Funeral for a catechumen

In Paul Turner's Blog by Paul Turner

Q: Thank you in advance for your help with our question. We truly appreciate your writing and your blog! 
Here’s our question “of the day”:

When a catechumen dies and has requested a funeral Mass, what adaptations, changes, or omissions are to be used, especially in the use of holy water, the pall, crucifix, incensing and Paschal Candle? Are there other guidelines for Scriptures, or for the prayer of final commendation or even graveside services? 
Are there modifications if there is a funerary urn rather than a casket?

Perhaps the guidelines are in the Order of Christian Funerals but we could not find any specific directions. 

Thank you for all you do for so many! 


A: I didn’t treat this in my book Light in the Darkness, though I do cover some material about a related concern, a child who dies before an intended baptism.

Regarding your specific questions, you can find guidance in the Order of Christian Funerals 266, 267, 278, 279 and 281. Here’s how I read it:

The paschal candle may be used as a symbol of hope in eternal life. The placing of a cross on the coffin may also be used for someone who is not yet baptized.

However, the use of blessed water, incense, and the pall are appropriate only after baptism.

Regarding the scriptures, see the section for a child who died before baptism for ideas, but there is no specific limitation for a catechumen.

For the prayers at the end, see the adaptations in chapters 8 and 10 of the OCF for inspiration.

In general, the only modification relating to the use of an urn is that it is not covered with a pall, even if the person was baptized.


Q: The non-use of holy water at a funeral then, for me,  raises the question whether we should be having our catechumens take holy water and bless themselves on entering and leaving church.  Our explanation has been that while the baptized do so as a reminder of their baptism, the catechumens do so in anticipation of their baptism. We have also talked about “baptism of desire” which is an old term, I realize, but it helps direct their attention to their status in the Church and the commitment they have made through the Rite of Acceptance.  I think that’s a little different from an unbaptized  child.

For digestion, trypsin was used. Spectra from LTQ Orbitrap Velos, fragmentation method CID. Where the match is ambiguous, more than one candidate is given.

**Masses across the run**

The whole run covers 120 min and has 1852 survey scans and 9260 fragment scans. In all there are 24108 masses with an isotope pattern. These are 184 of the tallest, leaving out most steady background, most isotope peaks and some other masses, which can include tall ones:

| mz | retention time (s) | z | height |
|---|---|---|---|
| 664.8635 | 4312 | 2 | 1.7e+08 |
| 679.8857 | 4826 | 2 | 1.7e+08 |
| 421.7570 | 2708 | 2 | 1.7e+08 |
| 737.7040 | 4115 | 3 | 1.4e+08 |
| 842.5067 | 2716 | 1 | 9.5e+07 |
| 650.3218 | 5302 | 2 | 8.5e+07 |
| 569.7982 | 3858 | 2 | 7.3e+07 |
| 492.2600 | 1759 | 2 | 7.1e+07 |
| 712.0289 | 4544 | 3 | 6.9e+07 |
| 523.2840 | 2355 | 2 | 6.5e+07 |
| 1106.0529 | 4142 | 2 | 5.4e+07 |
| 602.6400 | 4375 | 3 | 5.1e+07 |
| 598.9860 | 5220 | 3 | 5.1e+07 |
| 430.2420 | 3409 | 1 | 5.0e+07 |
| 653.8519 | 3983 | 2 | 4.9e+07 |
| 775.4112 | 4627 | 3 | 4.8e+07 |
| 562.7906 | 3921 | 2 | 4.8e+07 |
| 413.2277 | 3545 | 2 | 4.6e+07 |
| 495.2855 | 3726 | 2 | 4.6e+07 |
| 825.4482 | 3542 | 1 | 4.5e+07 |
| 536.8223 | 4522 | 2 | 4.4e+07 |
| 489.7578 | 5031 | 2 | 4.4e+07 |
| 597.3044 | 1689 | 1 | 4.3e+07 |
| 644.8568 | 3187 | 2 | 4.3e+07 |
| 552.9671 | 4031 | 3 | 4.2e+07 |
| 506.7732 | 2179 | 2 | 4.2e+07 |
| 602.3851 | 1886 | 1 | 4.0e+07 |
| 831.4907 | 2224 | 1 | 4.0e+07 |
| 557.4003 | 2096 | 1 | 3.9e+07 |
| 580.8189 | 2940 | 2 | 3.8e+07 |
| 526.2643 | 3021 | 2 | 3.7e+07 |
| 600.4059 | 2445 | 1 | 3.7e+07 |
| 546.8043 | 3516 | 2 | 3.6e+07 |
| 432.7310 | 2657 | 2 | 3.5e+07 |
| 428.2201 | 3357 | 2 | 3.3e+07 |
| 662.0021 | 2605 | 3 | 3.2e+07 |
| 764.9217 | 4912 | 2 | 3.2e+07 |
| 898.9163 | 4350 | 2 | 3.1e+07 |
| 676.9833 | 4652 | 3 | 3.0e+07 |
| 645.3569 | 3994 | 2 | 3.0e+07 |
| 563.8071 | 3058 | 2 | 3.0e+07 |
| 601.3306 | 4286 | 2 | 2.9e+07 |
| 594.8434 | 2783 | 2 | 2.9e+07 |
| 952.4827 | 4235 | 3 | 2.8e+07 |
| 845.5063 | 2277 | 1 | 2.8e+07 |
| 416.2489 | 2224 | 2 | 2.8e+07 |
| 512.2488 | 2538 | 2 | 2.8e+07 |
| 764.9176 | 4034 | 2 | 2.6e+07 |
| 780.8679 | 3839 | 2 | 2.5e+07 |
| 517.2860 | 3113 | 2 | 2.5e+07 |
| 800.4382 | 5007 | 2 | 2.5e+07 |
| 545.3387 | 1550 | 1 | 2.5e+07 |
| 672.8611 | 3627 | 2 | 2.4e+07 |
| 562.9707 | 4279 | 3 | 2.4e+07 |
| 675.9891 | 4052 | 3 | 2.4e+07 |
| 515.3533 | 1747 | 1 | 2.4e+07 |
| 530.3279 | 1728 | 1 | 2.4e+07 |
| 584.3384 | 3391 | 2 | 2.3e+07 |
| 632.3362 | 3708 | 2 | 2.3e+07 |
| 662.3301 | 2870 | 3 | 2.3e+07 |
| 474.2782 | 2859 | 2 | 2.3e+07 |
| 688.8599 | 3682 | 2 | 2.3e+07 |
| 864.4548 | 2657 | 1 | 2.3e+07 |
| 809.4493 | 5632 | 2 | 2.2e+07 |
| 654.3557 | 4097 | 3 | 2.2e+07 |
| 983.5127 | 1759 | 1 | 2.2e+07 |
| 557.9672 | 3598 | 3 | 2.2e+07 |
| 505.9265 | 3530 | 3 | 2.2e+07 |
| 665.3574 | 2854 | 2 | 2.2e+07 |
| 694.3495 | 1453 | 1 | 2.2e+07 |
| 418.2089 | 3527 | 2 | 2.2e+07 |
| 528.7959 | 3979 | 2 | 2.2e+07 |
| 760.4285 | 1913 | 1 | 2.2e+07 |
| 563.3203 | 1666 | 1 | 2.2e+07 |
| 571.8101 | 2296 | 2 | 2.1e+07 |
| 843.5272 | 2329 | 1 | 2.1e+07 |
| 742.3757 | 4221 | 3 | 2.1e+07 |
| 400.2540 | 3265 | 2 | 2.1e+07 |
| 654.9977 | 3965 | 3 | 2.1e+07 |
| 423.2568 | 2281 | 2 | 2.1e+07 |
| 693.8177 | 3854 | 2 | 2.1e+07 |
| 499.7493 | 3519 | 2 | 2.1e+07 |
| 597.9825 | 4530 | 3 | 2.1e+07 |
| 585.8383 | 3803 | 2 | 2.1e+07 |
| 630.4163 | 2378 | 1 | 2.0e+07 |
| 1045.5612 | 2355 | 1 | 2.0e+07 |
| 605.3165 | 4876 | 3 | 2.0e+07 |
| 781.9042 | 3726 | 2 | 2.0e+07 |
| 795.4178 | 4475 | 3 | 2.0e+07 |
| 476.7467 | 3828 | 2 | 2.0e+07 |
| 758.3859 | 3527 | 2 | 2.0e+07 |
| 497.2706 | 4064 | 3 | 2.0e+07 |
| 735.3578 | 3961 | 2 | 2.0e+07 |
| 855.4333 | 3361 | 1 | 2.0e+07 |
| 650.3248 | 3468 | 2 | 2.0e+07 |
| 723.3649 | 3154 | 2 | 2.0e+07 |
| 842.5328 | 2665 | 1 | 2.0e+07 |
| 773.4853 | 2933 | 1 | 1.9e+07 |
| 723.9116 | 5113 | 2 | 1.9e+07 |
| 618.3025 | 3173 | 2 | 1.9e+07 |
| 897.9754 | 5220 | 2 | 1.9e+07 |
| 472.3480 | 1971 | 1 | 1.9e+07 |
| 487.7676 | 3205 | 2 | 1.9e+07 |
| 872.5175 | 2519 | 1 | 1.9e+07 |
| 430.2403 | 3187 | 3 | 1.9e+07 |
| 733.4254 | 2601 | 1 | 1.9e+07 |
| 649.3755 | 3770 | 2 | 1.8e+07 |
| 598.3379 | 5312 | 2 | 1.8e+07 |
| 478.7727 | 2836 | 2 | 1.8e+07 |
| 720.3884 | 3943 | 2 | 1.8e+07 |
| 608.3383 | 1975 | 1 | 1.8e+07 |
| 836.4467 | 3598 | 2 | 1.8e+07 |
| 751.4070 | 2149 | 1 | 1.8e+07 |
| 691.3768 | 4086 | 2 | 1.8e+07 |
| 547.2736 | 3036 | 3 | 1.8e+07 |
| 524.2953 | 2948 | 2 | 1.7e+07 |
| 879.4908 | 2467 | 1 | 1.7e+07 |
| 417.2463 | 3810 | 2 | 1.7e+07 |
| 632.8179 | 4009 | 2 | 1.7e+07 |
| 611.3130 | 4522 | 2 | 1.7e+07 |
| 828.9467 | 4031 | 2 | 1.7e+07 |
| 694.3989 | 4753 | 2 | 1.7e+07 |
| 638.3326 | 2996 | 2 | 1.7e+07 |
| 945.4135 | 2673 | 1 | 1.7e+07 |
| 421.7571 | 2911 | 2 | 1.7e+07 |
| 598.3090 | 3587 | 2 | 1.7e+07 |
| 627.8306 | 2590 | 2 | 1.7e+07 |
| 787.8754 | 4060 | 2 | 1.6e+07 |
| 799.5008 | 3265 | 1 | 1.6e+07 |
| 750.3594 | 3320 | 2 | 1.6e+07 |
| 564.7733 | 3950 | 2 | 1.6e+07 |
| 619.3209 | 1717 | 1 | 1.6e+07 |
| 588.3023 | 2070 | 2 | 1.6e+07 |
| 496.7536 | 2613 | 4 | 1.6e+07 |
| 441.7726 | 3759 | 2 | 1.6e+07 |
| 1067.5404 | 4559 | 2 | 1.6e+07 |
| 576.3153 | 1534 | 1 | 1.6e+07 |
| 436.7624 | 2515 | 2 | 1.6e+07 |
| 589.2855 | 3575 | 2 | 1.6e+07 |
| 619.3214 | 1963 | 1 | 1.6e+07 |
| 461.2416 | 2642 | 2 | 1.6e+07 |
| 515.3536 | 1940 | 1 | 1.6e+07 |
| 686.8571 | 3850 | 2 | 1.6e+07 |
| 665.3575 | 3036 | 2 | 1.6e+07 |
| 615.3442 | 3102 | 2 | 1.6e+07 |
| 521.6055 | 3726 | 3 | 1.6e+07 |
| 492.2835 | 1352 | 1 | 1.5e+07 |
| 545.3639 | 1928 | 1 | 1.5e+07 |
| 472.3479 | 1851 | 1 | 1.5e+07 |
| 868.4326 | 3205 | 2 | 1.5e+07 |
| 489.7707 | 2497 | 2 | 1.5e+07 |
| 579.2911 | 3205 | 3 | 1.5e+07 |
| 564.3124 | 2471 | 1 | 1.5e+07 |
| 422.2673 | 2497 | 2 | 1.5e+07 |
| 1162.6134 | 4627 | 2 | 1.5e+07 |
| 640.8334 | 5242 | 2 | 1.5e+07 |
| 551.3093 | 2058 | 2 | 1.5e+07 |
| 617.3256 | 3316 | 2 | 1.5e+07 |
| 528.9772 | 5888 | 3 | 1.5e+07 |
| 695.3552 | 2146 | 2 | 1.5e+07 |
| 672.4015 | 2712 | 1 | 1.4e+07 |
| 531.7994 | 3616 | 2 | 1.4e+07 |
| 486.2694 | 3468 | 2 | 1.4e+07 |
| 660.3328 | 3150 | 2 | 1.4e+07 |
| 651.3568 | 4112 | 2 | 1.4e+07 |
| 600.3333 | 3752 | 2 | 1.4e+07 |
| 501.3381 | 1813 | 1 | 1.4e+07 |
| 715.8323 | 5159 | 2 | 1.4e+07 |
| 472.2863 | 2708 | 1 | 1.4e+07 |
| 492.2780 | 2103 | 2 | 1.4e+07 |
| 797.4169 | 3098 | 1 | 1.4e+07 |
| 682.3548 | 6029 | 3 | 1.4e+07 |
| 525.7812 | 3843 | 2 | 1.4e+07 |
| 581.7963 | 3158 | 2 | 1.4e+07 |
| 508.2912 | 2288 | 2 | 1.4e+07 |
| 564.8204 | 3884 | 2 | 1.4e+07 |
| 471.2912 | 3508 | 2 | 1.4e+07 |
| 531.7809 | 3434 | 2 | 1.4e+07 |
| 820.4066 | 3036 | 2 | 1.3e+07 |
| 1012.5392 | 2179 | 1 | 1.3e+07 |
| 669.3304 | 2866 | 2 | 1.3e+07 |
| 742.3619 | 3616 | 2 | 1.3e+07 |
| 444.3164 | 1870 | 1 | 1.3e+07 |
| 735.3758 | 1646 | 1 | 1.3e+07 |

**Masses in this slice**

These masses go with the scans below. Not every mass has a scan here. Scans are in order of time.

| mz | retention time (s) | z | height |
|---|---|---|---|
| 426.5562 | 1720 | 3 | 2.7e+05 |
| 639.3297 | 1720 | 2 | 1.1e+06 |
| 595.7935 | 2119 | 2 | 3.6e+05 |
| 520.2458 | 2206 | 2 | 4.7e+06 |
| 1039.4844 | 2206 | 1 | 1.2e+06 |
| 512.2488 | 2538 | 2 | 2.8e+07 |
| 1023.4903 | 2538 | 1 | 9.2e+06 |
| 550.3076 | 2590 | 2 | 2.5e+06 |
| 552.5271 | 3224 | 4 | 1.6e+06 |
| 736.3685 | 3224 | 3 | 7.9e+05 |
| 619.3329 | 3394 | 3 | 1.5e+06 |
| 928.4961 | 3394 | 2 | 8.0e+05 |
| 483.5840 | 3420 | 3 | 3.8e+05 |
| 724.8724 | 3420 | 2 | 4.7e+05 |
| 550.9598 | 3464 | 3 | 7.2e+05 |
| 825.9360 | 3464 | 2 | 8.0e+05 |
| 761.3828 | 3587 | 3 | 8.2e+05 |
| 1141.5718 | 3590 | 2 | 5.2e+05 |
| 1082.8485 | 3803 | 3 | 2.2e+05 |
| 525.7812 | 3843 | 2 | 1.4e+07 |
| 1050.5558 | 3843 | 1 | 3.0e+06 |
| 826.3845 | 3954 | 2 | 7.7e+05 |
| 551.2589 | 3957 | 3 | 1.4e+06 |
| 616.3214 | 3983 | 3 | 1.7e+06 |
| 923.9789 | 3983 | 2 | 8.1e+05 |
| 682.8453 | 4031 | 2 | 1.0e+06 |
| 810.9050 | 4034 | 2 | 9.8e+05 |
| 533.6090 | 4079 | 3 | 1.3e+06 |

I understand the non-use of the pall, but not holy water? 

In a parish situation when we have a catechumen who is terminally ill, we would then use the initiation form for a person in danger of death, even in death is not imminent, so that our catechumen is Catholic and can receive all the blessings,  prayers and rites/symbols of the Church for her funeral.  Would that be the best path?  We understand that if there is a healing and recovery, our neophyte would continue her faith formation to the best of her ability as soon as possible.  

Thanks again in anticipation of your reply. 


A: The Ceremonial of Bishops 110 acknowledges the “old and honored practice” of signing oneself with holy water upon entering a church, an action it calls “a reminder of their baptism.” This is the only reference to the action in the liturgical books. Best practice is probably for catechumens to skip the holy water, but if some sign themselves in anticipation of their baptism, that does no spiritual harm. (There is no reference to the custom of signing oneself with water upon exiting a church. I presume that is because of the significance of the communion in which one has just partaken.)

Yes, for a terminally ill catechumen, initiate as soon as it is appropriate in the proper form for a person in danger of death.